An injection that is commonly used to stop muscle weakness could put an end to snoring.
The jab contains a drug that causes muscles to contract. The theory is that injecting it into the roof of the mouth just above the throat will tighten the tissues in the throat that collapse, causing snoring as air squeezes through the obstructed airway.
In a new trial in the U.S., snorers are being given five jabs of the drug. The researchers say it could also be made into a gel that’s directly applied to the roof of the mouth before bed.
An injection that is commonly used to stop muscle weakness could put an end to snoring
The treatment is being tested in people with sleep apnoea, a condition that affects one in five adults in Britain. It occurs when throat tissue collapses repeatedly during sleep, blocking the airway for up to ten seconds at a time.
This means that patients temporarily stop breathing – a drop in blood oxygen levels then triggers signals to the brain, which instruct muscles in the throat to contract in order to reopen the airways.
Left untreated, sleep apnoea can lead to long-term problems, such as heart disease. The standard treatment is with continuous positive airway pressure (CPAP) devices – masks worn by patients while they sleep. These deliver pressurised air to keep the airway open. Though effective, up to half of users find the masks cumbersome and stop using them.
The injections, being trialled at Emory University in the U.S., contain a drug called neostigmine methylsulphate. This is currently used for myasthenia gravis, a rare, long-term condition where the immune system mistakenly damages the signals between nerves and muscles, leading to muscle weakness.
Pointing a handheld device at joints could help to detect rheumatoid arthritis (RA) faster (stock photo)
The drug works by boosting levels of a brain chemical called acetylcholine, which, in turn, increases the nerve signals to the muscles telling them to contract.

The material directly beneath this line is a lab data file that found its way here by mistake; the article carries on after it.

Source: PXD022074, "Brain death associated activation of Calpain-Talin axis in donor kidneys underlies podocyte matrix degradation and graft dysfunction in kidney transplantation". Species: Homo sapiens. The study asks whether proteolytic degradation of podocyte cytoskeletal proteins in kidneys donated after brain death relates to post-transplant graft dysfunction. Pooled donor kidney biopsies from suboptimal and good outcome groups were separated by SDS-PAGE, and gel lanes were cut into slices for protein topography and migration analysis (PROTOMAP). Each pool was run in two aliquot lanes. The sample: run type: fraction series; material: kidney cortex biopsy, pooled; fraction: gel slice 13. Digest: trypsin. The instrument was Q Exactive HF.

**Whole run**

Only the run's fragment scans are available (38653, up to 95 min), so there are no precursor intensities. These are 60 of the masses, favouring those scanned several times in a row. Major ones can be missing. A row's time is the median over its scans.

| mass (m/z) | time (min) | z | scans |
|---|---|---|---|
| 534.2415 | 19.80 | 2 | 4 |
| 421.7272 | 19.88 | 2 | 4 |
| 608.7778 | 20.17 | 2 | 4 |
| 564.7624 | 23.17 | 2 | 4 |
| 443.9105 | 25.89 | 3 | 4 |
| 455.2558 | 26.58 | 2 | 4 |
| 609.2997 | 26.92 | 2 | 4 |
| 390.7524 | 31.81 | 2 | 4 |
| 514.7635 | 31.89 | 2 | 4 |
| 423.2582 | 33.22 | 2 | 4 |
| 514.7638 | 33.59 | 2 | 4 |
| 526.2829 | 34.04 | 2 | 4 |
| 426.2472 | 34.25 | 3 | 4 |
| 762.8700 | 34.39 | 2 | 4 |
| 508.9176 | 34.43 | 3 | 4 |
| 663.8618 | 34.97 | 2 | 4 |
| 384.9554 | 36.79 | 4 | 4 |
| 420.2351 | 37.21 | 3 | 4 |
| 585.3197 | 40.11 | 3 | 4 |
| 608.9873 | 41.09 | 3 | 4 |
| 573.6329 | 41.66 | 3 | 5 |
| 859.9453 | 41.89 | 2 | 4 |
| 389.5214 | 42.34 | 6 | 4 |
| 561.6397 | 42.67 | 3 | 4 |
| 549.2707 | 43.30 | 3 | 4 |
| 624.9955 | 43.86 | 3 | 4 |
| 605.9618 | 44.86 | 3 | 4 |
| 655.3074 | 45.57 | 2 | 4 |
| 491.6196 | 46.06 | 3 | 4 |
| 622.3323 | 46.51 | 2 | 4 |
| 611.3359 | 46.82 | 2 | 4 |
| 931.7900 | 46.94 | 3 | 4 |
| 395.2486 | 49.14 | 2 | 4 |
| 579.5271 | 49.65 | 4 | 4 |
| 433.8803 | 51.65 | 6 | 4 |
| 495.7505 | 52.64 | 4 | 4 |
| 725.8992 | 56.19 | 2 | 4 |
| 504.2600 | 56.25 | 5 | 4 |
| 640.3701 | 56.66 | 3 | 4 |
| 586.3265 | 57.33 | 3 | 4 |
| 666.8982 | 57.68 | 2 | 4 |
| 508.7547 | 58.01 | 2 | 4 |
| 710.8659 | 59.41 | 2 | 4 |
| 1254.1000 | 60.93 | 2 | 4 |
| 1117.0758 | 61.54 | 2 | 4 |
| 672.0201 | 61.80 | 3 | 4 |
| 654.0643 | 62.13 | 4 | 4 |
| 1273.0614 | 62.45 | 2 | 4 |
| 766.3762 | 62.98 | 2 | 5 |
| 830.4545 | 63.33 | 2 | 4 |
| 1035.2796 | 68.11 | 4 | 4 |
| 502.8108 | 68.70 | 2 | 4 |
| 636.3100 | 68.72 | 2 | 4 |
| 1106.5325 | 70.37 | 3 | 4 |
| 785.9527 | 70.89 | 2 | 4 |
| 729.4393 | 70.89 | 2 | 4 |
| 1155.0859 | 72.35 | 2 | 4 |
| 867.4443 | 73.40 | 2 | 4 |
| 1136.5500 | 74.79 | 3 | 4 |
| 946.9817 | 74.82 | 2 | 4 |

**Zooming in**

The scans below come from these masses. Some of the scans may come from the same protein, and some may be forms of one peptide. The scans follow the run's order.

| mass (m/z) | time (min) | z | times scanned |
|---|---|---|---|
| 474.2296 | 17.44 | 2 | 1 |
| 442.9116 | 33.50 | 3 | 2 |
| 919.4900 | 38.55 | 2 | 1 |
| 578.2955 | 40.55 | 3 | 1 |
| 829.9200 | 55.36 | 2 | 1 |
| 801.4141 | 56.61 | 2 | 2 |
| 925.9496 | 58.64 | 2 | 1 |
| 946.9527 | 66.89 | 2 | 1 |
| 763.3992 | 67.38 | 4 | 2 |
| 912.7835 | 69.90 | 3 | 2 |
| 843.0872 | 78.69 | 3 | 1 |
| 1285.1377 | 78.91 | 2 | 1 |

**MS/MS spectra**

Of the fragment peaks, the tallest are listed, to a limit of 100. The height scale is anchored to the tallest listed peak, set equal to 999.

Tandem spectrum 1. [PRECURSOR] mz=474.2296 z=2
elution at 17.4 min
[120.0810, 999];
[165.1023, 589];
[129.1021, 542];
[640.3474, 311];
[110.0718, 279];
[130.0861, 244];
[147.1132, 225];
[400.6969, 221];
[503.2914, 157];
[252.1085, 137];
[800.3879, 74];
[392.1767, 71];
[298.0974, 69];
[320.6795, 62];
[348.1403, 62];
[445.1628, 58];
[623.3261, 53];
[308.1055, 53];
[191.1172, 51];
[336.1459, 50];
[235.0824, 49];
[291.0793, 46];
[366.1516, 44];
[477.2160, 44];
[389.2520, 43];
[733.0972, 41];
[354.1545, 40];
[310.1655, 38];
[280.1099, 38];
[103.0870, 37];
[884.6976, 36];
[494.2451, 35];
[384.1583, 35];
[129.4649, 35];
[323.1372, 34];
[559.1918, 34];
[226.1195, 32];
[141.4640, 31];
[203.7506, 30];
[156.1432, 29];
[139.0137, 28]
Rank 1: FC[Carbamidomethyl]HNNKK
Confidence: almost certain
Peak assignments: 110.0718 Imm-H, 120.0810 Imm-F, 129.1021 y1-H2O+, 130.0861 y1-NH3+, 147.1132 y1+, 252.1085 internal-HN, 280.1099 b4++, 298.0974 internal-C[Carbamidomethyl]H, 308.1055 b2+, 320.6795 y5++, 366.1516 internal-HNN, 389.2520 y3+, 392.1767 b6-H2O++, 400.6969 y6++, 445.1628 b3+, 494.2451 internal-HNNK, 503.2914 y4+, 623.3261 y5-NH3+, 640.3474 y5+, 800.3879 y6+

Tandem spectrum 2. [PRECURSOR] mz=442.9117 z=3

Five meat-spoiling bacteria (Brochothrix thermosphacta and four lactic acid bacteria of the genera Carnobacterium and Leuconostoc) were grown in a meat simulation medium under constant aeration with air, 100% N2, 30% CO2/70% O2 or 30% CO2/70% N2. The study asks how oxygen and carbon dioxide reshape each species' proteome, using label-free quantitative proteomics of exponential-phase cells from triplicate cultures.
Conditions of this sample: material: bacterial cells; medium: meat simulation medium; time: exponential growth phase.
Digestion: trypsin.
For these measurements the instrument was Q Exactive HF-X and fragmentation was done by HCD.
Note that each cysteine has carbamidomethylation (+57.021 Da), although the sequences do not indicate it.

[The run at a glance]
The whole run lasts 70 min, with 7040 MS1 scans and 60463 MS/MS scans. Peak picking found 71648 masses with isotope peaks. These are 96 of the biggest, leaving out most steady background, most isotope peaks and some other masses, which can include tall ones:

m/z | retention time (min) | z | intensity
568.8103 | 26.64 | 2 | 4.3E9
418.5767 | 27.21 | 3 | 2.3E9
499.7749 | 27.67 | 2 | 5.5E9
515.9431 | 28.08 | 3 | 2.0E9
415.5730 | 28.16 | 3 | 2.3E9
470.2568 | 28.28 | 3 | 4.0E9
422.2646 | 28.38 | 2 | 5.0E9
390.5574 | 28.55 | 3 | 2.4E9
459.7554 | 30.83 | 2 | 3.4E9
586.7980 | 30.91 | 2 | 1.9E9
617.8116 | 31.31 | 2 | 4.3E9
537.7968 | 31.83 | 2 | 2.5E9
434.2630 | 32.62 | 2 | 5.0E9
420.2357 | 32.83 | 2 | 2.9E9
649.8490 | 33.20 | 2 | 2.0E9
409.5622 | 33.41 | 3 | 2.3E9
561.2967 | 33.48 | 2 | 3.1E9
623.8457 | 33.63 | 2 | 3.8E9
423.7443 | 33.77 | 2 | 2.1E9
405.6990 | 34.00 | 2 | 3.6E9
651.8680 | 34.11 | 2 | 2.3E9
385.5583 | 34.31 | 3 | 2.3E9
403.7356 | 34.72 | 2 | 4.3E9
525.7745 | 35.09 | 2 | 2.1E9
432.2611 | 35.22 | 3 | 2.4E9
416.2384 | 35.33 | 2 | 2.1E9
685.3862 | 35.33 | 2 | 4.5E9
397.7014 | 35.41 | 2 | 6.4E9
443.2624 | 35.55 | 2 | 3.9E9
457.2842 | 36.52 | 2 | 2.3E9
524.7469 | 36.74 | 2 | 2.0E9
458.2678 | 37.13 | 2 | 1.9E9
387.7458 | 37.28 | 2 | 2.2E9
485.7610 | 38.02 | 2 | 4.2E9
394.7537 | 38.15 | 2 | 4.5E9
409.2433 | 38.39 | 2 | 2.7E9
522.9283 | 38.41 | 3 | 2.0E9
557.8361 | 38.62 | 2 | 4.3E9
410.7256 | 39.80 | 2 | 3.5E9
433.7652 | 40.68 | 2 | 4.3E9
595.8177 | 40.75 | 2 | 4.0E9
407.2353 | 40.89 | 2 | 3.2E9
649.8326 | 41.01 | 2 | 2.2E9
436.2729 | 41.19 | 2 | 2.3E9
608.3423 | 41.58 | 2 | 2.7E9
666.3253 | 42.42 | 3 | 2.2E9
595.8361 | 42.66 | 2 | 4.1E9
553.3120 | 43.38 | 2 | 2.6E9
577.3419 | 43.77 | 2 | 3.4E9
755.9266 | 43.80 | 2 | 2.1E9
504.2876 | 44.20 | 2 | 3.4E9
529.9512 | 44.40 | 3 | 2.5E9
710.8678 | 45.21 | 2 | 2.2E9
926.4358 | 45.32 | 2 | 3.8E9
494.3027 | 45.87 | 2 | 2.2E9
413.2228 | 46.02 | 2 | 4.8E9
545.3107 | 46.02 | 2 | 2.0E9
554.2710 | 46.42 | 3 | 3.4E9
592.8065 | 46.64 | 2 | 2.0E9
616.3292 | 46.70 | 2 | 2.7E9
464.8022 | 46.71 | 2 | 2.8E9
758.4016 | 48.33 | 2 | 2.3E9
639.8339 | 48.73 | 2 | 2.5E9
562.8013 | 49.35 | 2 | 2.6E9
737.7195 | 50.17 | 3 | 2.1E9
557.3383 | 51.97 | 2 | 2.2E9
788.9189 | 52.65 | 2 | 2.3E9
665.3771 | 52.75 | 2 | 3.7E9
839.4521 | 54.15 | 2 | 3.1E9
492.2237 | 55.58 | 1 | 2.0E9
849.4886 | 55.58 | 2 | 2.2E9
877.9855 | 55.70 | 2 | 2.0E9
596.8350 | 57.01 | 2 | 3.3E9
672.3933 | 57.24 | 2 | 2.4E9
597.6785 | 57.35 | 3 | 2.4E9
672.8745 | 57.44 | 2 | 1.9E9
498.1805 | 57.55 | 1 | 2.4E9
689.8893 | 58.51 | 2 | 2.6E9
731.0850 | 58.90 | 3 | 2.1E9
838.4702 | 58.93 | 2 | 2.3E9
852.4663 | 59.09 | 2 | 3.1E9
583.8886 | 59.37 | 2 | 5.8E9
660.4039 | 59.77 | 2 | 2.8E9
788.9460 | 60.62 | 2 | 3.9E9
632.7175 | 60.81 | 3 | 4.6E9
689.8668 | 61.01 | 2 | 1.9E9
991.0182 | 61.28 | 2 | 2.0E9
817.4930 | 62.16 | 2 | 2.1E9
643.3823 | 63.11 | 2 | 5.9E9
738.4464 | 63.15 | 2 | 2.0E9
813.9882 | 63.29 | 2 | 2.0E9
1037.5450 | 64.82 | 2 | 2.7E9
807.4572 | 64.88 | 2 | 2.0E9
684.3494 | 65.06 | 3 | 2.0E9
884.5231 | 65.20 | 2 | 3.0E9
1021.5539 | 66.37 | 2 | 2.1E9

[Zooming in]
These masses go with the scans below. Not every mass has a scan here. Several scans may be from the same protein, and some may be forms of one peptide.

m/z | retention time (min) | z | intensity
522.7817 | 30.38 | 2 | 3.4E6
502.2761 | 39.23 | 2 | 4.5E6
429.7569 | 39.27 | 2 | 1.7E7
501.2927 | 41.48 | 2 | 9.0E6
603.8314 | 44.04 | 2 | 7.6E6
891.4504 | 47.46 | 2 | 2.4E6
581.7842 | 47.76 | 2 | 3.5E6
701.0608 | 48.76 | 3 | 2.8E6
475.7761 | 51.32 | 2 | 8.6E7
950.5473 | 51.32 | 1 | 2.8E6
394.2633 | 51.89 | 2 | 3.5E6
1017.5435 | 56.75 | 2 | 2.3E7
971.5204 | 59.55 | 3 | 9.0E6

In myasthenia gravis, this reduces such symptoms as droopy eyelids, difficulty swallowing and weak arms and legs.
In sleep apnoea, the theory is that this will make muscles around the throat contract which will pull back the tissues so they don’t obstruct the airways, causing snoring.
In the new trial, 20 snorers will be monitored in a laboratory during induced sleep – when they snore, they will be given the jabs.
The number and volume of the snoring sounds will be monitored immediately after and then again 30 days later using an endoscopy (where a camera on a long, thin tube is inserted through the mouth to examine the throat tissue) and with sound and video recordings while they are asleep.
If successful, the researchers say they plan to make a rub-on version of the drug, so that patients can apply it before bedtime.
Commenting on the treatment, Professor Jaydip Ray, an ear, nose and throat (ENT) consultant at Sheffield Teaching Hospital, says: ‘Most snoring treatments are invasive, painful or cumbersome. Hence uptake and compliance are low.
‘This simple, non-invasive option, if successful, offers tremendous hope to these patients whose lives are blighted with this problem.’
■ MEANWHILE, a vibrating device worn on the arm may also tackle snoring and sleep apnoea.
The device has a sensor that detects snoring sounds – it then vibrates in three-second bursts to rouse the sleeper enough to stop snoring.
In a recent study at Ataturk University in Turkey, reported in the journal Sensors, when patients used the device – known as Snorap – they snored less often and less noisily.
Cancer treatment without side-effects